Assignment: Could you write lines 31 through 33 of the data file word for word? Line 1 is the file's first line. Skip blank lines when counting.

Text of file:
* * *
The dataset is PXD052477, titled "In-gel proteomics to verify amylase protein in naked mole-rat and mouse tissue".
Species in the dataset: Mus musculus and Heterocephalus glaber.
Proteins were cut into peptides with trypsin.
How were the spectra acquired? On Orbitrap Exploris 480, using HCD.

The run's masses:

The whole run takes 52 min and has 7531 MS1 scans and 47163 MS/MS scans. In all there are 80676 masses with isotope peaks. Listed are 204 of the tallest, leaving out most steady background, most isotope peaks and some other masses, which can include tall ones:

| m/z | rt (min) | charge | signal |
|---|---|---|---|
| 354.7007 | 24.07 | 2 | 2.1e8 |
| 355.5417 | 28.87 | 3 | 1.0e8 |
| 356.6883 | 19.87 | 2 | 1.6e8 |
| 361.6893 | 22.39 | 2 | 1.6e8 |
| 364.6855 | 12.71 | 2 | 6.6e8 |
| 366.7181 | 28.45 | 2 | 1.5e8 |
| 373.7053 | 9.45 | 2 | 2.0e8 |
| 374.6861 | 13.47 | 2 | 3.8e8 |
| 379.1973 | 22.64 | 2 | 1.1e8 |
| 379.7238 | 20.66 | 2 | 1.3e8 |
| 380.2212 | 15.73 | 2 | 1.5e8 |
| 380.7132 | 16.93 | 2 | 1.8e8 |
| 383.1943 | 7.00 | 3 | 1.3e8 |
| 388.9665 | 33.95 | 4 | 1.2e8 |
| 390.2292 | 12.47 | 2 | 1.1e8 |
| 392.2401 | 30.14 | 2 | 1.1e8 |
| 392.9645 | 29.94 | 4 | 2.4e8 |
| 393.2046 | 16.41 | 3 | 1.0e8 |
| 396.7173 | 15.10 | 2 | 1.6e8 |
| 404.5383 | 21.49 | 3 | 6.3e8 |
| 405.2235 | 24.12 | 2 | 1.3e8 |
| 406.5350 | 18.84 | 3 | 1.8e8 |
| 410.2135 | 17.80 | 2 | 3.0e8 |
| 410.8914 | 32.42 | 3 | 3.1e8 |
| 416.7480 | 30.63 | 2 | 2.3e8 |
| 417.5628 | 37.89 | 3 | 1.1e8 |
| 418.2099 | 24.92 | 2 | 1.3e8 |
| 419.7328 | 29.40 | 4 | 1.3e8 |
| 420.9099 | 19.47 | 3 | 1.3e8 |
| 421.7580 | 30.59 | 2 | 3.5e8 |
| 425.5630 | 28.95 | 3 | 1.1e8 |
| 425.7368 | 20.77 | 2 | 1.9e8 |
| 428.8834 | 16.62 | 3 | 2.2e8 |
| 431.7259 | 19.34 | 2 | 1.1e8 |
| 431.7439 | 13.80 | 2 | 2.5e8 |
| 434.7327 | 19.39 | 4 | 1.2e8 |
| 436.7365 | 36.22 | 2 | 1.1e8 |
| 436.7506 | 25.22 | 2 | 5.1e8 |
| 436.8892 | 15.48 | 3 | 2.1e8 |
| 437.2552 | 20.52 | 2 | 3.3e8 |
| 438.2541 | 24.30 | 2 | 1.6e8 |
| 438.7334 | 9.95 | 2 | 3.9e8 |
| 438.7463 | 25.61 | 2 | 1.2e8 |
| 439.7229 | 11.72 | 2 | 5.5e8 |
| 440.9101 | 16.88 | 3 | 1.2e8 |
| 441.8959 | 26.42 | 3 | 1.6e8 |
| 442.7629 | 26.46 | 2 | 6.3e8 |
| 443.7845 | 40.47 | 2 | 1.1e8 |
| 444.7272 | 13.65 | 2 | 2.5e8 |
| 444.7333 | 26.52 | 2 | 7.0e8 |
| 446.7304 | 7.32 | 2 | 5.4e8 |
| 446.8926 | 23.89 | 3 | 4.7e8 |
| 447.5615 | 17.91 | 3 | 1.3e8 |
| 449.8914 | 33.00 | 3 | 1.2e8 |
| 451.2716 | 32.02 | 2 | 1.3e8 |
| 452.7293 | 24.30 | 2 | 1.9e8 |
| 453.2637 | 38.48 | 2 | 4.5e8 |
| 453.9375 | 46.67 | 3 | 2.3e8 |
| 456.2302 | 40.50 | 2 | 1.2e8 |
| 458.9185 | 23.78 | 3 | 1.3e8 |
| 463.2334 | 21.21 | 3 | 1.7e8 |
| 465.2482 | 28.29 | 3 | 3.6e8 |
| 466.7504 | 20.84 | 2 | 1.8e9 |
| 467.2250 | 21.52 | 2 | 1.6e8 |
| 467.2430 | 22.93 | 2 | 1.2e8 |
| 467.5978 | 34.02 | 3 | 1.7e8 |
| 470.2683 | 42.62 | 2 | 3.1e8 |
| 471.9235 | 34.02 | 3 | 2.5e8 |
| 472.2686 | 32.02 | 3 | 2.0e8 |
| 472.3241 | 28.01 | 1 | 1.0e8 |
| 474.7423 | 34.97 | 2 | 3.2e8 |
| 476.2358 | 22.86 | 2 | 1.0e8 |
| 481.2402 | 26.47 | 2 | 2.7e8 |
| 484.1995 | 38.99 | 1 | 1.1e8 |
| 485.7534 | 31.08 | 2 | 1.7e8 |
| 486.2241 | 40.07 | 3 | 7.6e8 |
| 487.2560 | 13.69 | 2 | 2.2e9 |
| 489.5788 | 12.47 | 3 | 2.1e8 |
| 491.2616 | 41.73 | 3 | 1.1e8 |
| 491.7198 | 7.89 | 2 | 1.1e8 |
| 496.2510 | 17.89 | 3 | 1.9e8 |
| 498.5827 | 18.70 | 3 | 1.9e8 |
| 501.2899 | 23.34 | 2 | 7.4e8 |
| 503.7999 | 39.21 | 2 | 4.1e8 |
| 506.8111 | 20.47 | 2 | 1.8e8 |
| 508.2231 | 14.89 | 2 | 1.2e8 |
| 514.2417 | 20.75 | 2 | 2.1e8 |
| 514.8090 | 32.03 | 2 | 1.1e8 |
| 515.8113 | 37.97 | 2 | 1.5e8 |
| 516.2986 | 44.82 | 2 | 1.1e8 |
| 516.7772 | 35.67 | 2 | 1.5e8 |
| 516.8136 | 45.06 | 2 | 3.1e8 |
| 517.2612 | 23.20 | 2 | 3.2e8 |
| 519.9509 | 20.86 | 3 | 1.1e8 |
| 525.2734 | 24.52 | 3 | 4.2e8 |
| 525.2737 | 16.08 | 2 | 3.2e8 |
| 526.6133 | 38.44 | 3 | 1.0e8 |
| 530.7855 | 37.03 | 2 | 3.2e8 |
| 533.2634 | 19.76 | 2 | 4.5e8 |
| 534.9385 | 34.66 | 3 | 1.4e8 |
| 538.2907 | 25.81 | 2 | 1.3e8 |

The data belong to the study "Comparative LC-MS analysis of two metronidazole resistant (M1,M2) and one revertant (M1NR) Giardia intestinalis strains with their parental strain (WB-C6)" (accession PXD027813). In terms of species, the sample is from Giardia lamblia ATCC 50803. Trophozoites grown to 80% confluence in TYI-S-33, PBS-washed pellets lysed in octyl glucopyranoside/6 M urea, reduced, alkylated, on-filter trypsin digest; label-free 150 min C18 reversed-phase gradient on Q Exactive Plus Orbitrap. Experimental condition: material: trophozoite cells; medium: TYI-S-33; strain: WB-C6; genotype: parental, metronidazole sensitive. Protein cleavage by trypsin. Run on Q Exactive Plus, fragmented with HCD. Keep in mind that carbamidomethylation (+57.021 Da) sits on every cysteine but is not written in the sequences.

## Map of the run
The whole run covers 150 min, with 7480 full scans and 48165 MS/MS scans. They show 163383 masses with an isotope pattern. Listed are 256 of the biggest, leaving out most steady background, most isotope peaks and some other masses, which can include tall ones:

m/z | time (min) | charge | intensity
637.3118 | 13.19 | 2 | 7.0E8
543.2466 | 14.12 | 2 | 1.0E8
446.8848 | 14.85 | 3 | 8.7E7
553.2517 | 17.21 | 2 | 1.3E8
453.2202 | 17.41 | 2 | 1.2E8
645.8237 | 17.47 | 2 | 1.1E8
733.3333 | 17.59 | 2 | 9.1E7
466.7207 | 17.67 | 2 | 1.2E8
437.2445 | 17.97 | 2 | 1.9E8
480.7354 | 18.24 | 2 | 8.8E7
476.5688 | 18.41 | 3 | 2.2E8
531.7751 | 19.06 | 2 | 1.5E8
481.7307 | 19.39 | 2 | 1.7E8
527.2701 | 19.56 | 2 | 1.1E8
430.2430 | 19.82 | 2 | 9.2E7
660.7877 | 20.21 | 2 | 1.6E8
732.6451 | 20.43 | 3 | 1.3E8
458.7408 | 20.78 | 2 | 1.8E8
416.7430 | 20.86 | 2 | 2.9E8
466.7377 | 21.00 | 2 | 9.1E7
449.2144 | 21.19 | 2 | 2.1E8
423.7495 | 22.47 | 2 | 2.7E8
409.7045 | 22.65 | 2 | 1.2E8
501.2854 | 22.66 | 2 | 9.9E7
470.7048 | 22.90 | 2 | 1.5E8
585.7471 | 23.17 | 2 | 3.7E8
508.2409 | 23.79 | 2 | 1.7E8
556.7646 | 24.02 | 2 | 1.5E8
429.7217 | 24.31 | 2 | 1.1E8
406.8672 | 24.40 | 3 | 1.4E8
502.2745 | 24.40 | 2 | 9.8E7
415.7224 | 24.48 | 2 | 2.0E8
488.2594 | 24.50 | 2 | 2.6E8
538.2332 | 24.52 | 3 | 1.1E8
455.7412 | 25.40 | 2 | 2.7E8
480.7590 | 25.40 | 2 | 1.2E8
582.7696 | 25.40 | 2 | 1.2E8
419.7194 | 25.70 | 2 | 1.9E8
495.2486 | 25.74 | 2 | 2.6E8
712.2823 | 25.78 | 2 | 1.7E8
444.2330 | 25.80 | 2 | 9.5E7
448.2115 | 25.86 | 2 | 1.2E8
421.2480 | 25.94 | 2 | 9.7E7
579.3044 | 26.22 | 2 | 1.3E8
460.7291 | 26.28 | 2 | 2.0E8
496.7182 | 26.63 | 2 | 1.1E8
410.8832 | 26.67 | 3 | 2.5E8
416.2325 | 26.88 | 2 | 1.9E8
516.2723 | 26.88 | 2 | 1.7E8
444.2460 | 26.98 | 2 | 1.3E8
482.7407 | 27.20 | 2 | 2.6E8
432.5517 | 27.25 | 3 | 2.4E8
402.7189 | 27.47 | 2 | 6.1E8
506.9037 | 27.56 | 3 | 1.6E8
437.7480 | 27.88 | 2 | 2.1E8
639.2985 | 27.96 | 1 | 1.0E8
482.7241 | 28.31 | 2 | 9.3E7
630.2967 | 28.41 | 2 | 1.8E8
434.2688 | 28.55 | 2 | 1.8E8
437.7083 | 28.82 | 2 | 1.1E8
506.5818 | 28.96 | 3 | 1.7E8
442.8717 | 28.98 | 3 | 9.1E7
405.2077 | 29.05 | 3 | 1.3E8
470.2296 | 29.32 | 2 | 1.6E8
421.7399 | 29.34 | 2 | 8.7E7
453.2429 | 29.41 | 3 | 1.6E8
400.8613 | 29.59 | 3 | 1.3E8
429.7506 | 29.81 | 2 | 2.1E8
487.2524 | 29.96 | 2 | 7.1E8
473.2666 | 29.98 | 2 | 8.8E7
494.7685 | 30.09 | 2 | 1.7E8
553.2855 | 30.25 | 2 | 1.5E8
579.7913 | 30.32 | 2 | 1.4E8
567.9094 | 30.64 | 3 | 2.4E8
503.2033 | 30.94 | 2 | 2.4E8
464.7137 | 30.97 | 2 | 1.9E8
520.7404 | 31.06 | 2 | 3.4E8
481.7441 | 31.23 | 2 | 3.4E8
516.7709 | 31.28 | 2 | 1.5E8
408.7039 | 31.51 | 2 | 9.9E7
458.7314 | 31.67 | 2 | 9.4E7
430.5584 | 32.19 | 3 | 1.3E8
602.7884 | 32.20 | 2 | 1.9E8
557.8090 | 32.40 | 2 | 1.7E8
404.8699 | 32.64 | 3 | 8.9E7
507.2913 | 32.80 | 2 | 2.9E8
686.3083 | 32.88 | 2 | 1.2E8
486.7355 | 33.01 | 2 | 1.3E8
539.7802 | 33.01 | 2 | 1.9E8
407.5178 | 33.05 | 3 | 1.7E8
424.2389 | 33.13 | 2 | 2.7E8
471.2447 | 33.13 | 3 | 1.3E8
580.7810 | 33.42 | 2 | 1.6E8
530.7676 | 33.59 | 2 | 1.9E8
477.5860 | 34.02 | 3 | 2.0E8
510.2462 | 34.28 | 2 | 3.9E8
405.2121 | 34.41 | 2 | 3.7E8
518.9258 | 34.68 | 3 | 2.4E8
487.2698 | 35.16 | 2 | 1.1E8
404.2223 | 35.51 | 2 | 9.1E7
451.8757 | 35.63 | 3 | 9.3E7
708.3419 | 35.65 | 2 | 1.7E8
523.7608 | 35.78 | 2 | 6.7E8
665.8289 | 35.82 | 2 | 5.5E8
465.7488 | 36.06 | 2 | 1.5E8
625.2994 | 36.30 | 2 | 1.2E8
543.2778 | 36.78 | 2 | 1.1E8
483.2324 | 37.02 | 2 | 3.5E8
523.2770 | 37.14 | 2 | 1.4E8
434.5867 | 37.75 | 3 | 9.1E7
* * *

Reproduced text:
| 410.2135 | 17.80 | 2 | 3.0e8 |
| 410.8914 | 32.42 | 3 | 3.1e8 |
| 416.7480 | 30.63 | 2 | 2.3e8 |